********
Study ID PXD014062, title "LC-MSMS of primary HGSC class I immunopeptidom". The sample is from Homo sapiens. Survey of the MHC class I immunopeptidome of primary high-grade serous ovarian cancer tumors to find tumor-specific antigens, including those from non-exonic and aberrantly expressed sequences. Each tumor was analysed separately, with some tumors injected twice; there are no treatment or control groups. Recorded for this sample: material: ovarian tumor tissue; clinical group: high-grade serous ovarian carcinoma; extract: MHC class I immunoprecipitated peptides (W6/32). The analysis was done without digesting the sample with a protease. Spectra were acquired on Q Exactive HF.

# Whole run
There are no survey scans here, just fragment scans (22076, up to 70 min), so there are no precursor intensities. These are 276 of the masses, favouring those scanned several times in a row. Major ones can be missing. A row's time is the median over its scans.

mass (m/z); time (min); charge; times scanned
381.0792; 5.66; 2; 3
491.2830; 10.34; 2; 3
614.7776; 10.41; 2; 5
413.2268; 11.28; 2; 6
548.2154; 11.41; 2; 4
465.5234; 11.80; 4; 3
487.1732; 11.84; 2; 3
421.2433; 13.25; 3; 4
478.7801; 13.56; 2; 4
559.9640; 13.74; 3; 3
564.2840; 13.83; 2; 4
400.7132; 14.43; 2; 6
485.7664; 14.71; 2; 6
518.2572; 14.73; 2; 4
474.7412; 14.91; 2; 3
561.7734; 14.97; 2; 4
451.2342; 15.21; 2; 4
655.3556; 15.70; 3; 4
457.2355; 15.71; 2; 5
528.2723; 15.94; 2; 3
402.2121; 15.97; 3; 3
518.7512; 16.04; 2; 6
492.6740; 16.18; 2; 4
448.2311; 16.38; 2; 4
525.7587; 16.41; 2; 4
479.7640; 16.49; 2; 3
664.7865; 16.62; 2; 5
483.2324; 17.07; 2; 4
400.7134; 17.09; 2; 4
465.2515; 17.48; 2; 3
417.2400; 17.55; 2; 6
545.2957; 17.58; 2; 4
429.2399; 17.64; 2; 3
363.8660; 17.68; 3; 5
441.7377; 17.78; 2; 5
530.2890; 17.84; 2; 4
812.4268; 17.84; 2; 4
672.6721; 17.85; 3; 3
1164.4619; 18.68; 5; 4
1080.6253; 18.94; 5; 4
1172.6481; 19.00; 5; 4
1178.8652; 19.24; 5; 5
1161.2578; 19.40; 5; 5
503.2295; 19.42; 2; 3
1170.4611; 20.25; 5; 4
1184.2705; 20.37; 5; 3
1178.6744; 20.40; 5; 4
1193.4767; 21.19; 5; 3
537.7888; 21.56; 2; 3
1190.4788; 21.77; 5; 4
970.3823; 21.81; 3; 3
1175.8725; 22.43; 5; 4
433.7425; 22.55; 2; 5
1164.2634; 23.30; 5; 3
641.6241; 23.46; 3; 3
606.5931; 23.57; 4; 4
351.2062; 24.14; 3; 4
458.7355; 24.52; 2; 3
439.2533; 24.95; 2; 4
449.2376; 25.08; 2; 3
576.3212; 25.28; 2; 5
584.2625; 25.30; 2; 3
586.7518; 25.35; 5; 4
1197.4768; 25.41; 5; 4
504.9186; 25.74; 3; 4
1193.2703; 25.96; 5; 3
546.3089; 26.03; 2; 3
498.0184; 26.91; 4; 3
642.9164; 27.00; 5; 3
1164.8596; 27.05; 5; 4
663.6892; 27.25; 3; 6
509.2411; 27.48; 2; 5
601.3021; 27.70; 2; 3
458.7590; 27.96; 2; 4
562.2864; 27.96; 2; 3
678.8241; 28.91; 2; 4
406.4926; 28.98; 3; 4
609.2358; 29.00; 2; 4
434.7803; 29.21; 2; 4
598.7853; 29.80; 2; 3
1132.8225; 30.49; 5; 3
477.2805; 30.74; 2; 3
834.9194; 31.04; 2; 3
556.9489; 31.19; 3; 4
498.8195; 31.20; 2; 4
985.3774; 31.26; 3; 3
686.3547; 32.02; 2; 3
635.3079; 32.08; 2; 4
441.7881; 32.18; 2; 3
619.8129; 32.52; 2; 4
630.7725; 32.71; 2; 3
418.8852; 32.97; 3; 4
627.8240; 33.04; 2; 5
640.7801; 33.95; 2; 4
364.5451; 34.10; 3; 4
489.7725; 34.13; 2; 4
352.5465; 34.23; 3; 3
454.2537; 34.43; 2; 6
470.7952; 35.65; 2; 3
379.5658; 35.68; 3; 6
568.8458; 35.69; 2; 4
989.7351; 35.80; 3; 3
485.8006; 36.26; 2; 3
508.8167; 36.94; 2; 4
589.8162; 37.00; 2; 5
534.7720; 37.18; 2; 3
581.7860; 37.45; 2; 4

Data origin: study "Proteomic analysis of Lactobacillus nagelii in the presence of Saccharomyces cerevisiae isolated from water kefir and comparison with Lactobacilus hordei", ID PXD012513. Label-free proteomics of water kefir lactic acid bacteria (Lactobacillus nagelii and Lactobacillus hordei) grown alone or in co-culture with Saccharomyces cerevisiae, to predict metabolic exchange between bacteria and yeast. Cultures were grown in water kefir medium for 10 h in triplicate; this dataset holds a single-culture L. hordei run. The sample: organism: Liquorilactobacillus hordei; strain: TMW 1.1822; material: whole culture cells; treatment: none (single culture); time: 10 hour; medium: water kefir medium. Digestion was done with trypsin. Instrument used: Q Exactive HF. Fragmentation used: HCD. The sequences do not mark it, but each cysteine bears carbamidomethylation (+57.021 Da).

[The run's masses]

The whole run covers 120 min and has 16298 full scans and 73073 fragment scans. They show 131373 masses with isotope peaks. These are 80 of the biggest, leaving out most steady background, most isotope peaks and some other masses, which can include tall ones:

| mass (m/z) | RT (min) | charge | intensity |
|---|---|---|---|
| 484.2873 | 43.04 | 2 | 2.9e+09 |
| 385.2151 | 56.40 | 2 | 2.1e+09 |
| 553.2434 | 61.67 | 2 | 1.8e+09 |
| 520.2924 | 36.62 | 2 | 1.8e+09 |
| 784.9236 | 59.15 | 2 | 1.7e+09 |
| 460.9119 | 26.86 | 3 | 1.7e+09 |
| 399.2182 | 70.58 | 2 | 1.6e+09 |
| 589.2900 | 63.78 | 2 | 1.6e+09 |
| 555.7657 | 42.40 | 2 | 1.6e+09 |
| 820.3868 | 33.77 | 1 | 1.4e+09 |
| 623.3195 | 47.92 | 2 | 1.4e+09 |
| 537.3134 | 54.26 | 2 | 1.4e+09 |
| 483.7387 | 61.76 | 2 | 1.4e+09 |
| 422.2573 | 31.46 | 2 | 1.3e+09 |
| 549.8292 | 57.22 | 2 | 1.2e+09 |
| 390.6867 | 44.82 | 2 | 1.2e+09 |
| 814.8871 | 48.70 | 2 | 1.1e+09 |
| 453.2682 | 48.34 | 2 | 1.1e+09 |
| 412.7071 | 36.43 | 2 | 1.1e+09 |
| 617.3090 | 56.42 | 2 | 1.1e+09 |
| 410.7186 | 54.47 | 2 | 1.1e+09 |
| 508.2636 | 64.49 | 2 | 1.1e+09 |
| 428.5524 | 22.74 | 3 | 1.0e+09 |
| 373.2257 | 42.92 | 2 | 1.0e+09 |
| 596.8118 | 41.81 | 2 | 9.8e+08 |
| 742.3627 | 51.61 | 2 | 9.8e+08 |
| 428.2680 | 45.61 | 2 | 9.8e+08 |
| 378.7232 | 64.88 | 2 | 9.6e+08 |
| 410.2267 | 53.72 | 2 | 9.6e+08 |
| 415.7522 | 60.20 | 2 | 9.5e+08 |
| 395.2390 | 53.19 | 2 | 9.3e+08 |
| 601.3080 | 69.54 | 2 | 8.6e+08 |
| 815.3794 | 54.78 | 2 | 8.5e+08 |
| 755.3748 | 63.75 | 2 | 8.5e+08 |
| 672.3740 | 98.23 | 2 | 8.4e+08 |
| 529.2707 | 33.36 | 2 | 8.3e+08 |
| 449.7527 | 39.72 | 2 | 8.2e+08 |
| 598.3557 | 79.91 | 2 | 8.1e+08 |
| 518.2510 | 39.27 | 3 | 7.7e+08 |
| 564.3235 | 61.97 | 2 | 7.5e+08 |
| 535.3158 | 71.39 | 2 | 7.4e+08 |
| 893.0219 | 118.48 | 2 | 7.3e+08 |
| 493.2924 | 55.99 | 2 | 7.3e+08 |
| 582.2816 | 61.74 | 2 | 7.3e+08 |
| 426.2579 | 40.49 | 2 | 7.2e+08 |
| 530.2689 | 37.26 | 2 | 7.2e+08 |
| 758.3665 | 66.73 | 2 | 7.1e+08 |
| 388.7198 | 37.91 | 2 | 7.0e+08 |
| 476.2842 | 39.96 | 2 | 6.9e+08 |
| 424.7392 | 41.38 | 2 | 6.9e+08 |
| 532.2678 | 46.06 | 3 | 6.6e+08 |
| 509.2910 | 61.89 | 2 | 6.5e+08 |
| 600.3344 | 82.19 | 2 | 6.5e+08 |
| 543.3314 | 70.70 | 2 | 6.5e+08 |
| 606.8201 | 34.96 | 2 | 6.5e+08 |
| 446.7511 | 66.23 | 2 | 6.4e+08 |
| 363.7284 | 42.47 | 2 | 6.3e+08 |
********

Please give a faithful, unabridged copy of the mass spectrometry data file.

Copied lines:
Study ID PXD014062, title "LC-MSMS of primary HGSC class I immunopeptidom". The sample is from Homo sapiens. Survey of the MHC class I immunopeptidome of primary high-grade serous ovarian cancer tumors to find tumor-specific antigens, including those from non-exonic and aberrantly expressed sequences. Each tumor was analysed separately, with some tumors injected twice; there are no treatment or control groups. Recorded for this sample: material: ovarian tumor tissue; clinical group: high-grade serous ovarian carcinoma; extract: MHC class I immunoprecipitated peptides (W6/32). The analysis was done without digesting the sample with a protease. Spectra were acquired on Q Exactive HF.

# Whole run
There are no survey scans here, just fragment scans (22076, up to 70 min), so there are no precursor intensities. These are 276 of the masses, favouring those scanned several times in a row. Major ones can be missing. A row's time is the median over its scans.

mass (m/z); time (min); charge; times scanned
381.0792; 5.66; 2; 3
491.2830; 10.34; 2; 3
614.7776; 10.41; 2; 5
413.2268; 11.28; 2; 6
548.2154; 11.41; 2; 4
465.5234; 11.80; 4; 3
487.1732; 11.84; 2; 3
421.2433; 13.25; 3; 4
478.7801; 13.56; 2; 4
559.9640; 13.74; 3; 3
564.2840; 13.83; 2; 4
400.7132; 14.43; 2; 6
485.7664; 14.71; 2; 6
518.2572; 14.73; 2; 4
474.7412; 14.91; 2; 3
561.7734; 14.97; 2; 4
451.2342; 15.21; 2; 4
655.3556; 15.70; 3; 4
457.2355; 15.71; 2; 5
528.2723; 15.94; 2; 3
402.2121; 15.97; 3; 3
518.7512; 16.04; 2; 6
492.6740; 16.18; 2; 4
448.2311; 16.38; 2; 4
525.7587; 16.41; 2; 4
479.7640; 16.49; 2; 3
664.7865; 16.62; 2; 5
483.2324; 17.07; 2; 4
400.7134; 17.09; 2; 4
465.2515; 17.48; 2; 3
417.2400; 17.55; 2; 6
545.2957; 17.58; 2; 4
429.2399; 17.64; 2; 3
363.8660; 17.68; 3; 5
441.7377; 17.78; 2; 5
530.2890; 17.84; 2; 4
812.4268; 17.84; 2; 4
672.6721; 17.85; 3; 3
1164.4619; 18.68; 5; 4
1080.6253; 18.94; 5; 4
1172.6481; 19.00; 5; 4
1178.8652; 19.24; 5; 5
1161.2578; 19.40; 5; 5
503.2295; 19.42; 2; 3
1170.4611; 20.25; 5; 4
1184.2705; 20.37; 5; 3
1178.6744; 20.40; 5; 4
1193.4767; 21.19; 5; 3
537.7888; 21.56; 2; 3
1190.4788; 21.77; 5; 4
970.3823; 21.81; 3; 3
1175.8725; 22.43; 5; 4
433.7425; 22.55; 2; 5
1164.2634; 23.30; 5; 3
641.6241; 23.46; 3; 3
606.5931; 23.57; 4; 4
351.2062; 24.14; 3; 4
458.7355; 24.52; 2; 3
439.2533; 24.95; 2; 4
449.2376; 25.08; 2; 3
576.3212; 25.28; 2; 5
584.2625; 25.30; 2; 3
586.7518; 25.35; 5; 4
1197.4768; 25.41; 5; 4
504.9186; 25.74; 3; 4
1193.2703; 25.96; 5; 3
546.3089; 26.03; 2; 3
498.0184; 26.91; 4; 3
642.9164; 27.00; 5; 3
1164.8596; 27.05; 5; 4
663.6892; 27.25; 3; 6
509.2411; 27.48; 2; 5
601.3021; 27.70; 2; 3
458.7590; 27.96; 2; 4
562.2864; 27.96; 2; 3
678.8241; 28.91; 2; 4
406.4926; 28.98; 3; 4
609.2358; 29.00; 2; 4
434.7803; 29.21; 2; 4
598.7853; 29.80; 2; 3
1132.8225; 30.49; 5; 3
477.2805; 30.74; 2; 3
834.9194; 31.04; 2; 3
556.9489; 31.19; 3; 4
498.8195; 31.20; 2; 4
985.3774; 31.26; 3; 3
686.3547; 32.02; 2; 3
635.3079; 32.08; 2; 4
441.7881; 32.18; 2; 3
619.8129; 32.52; 2; 4
630.7725; 32.71; 2; 3
418.8852; 32.97; 3; 4
627.8240; 33.04; 2; 5
640.7801; 33.95; 2; 4
364.5451; 34.10; 3; 4
489.7725; 34.13; 2; 4
352.5465; 34.23; 3; 3
454.2537; 34.43; 2; 6
470.7952; 35.65; 2; 3
379.5658; 35.68; 3; 6
568.8458; 35.69; 2; 4
989.7351; 35.80; 3; 3
485.8006; 36.26; 2; 3
508.8167; 36.94; 2; 4
589.8162; 37.00; 2; 5
534.7720; 37.18; 2; 3
581.7860; 37.45; 2; 4

Data origin: study "Proteomic analysis of Lactobacillus nagelii in the presence of Saccharomyces cerevisiae isolated from water kefir and comparison with Lactobacilus hordei", ID PXD012513. Label-free proteomics of water kefir lactic acid bacteria (Lactobacillus nagelii and Lactobacillus hordei) grown alone or in co-culture with Saccharomyces cerevisiae, to predict metabolic exchange between bacteria and yeast. Cultures were grown in water kefir medium for 10 h in triplicate; this dataset holds a single-culture L. hordei run. The sample: organism: Liquorilactobacillus hordei; strain: TMW 1.1822; material: whole culture cells; treatment: none (single culture); time: 10 hour; medium: water kefir medium. Digestion was done with trypsin. Instrument used: Q Exactive HF. Fragmentation used: HCD. The sequences do not mark it, but each cysteine bears carbamidomethylation (+57.021 Da).

[The run's masses]

The whole run covers 120 min and has 16298 full scans and 73073 fragment scans. They show 131373 masses with isotope peaks. These are 80 of the biggest, leaving out most steady background, most isotope peaks and some other masses, which can include tall ones:

| mass (m/z) | RT (min) | charge | intensity |
|---|---|---|---|
| 484.2873 | 43.04 | 2 | 2.9e+09 |
| 385.2151 | 56.40 | 2 | 2.1e+09 |
| 553.2434 | 61.67 | 2 | 1.8e+09 |
| 520.2924 | 36.62 | 2 | 1.8e+09 |
| 784.9236 | 59.15 | 2 | 1.7e+09 |
| 460.9119 | 26.86 | 3 | 1.7e+09 |
| 399.2182 | 70.58 | 2 | 1.6e+09 |
| 589.2900 | 63.78 | 2 | 1.6e+09 |
| 555.7657 | 42.40 | 2 | 1.6e+09 |
| 820.3868 | 33.77 | 1 | 1.4e+09 |
| 623.3195 | 47.92 | 2 | 1.4e+09 |
| 537.3134 | 54.26 | 2 | 1.4e+09 |
| 483.7387 | 61.76 | 2 | 1.4e+09 |
| 422.2573 | 31.46 | 2 | 1.3e+09 |
| 549.8292 | 57.22 | 2 | 1.2e+09 |
| 390.6867 | 44.82 | 2 | 1.2e+09 |
| 814.8871 | 48.70 | 2 | 1.1e+09 |
| 453.2682 | 48.34 | 2 | 1.1e+09 |
| 412.7071 | 36.43 | 2 | 1.1e+09 |
| 617.3090 | 56.42 | 2 | 1.1e+09 |
| 410.7186 | 54.47 | 2 | 1.1e+09 |
| 508.2636 | 64.49 | 2 | 1.1e+09 |
| 428.5524 | 22.74 | 3 | 1.0e+09 |
| 373.2257 | 42.92 | 2 | 1.0e+09 |
| 596.8118 | 41.81 | 2 | 9.8e+08 |
| 742.3627 | 51.61 | 2 | 9.8e+08 |
| 428.2680 | 45.61 | 2 | 9.8e+08 |
| 378.7232 | 64.88 | 2 | 9.6e+08 |
| 410.2267 | 53.72 | 2 | 9.6e+08 |
| 415.7522 | 60.20 | 2 | 9.5e+08 |
| 395.2390 | 53.19 | 2 | 9.3e+08 |
| 601.3080 | 69.54 | 2 | 8.6e+08 |
| 815.3794 | 54.78 | 2 | 8.5e+08 |
| 755.3748 | 63.75 | 2 | 8.5e+08 |
| 672.3740 | 98.23 | 2 | 8.4e+08 |
| 529.2707 | 33.36 | 2 | 8.3e+08 |
| 449.7527 | 39.72 | 2 | 8.2e+08 |
| 598.3557 | 79.91 | 2 | 8.1e+08 |
| 518.2510 | 39.27 | 3 | 7.7e+08 |
| 564.3235 | 61.97 | 2 | 7.5e+08 |
| 535.3158 | 71.39 | 2 | 7.4e+08 |
| 893.0219 | 118.48 | 2 | 7.3e+08 |
| 493.2924 | 55.99 | 2 | 7.3e+08 |
| 582.2816 | 61.74 | 2 | 7.3e+08 |
| 426.2579 | 40.49 | 2 | 7.2e+08 |
| 530.2689 | 37.26 | 2 | 7.2e+08 |
| 758.3665 | 66.73 | 2 | 7.1e+08 |
| 388.7198 | 37.91 | 2 | 7.0e+08 |
| 476.2842 | 39.96 | 2 | 6.9e+08 |
| 424.7392 | 41.38 | 2 | 6.9e+08 |
| 532.2678 | 46.06 | 3 | 6.6e+08 |
| 509.2910 | 61.89 | 2 | 6.5e+08 |
| 600.3344 | 82.19 | 2 | 6.5e+08 |
| 543.3314 | 70.70 | 2 | 6.5e+08 |
| 606.8201 | 34.96 | 2 | 6.5e+08 |
| 446.7511 | 66.23 | 2 | 6.4e+08 |
| 363.7284 | 42.47 | 2 | 6.3e+08 |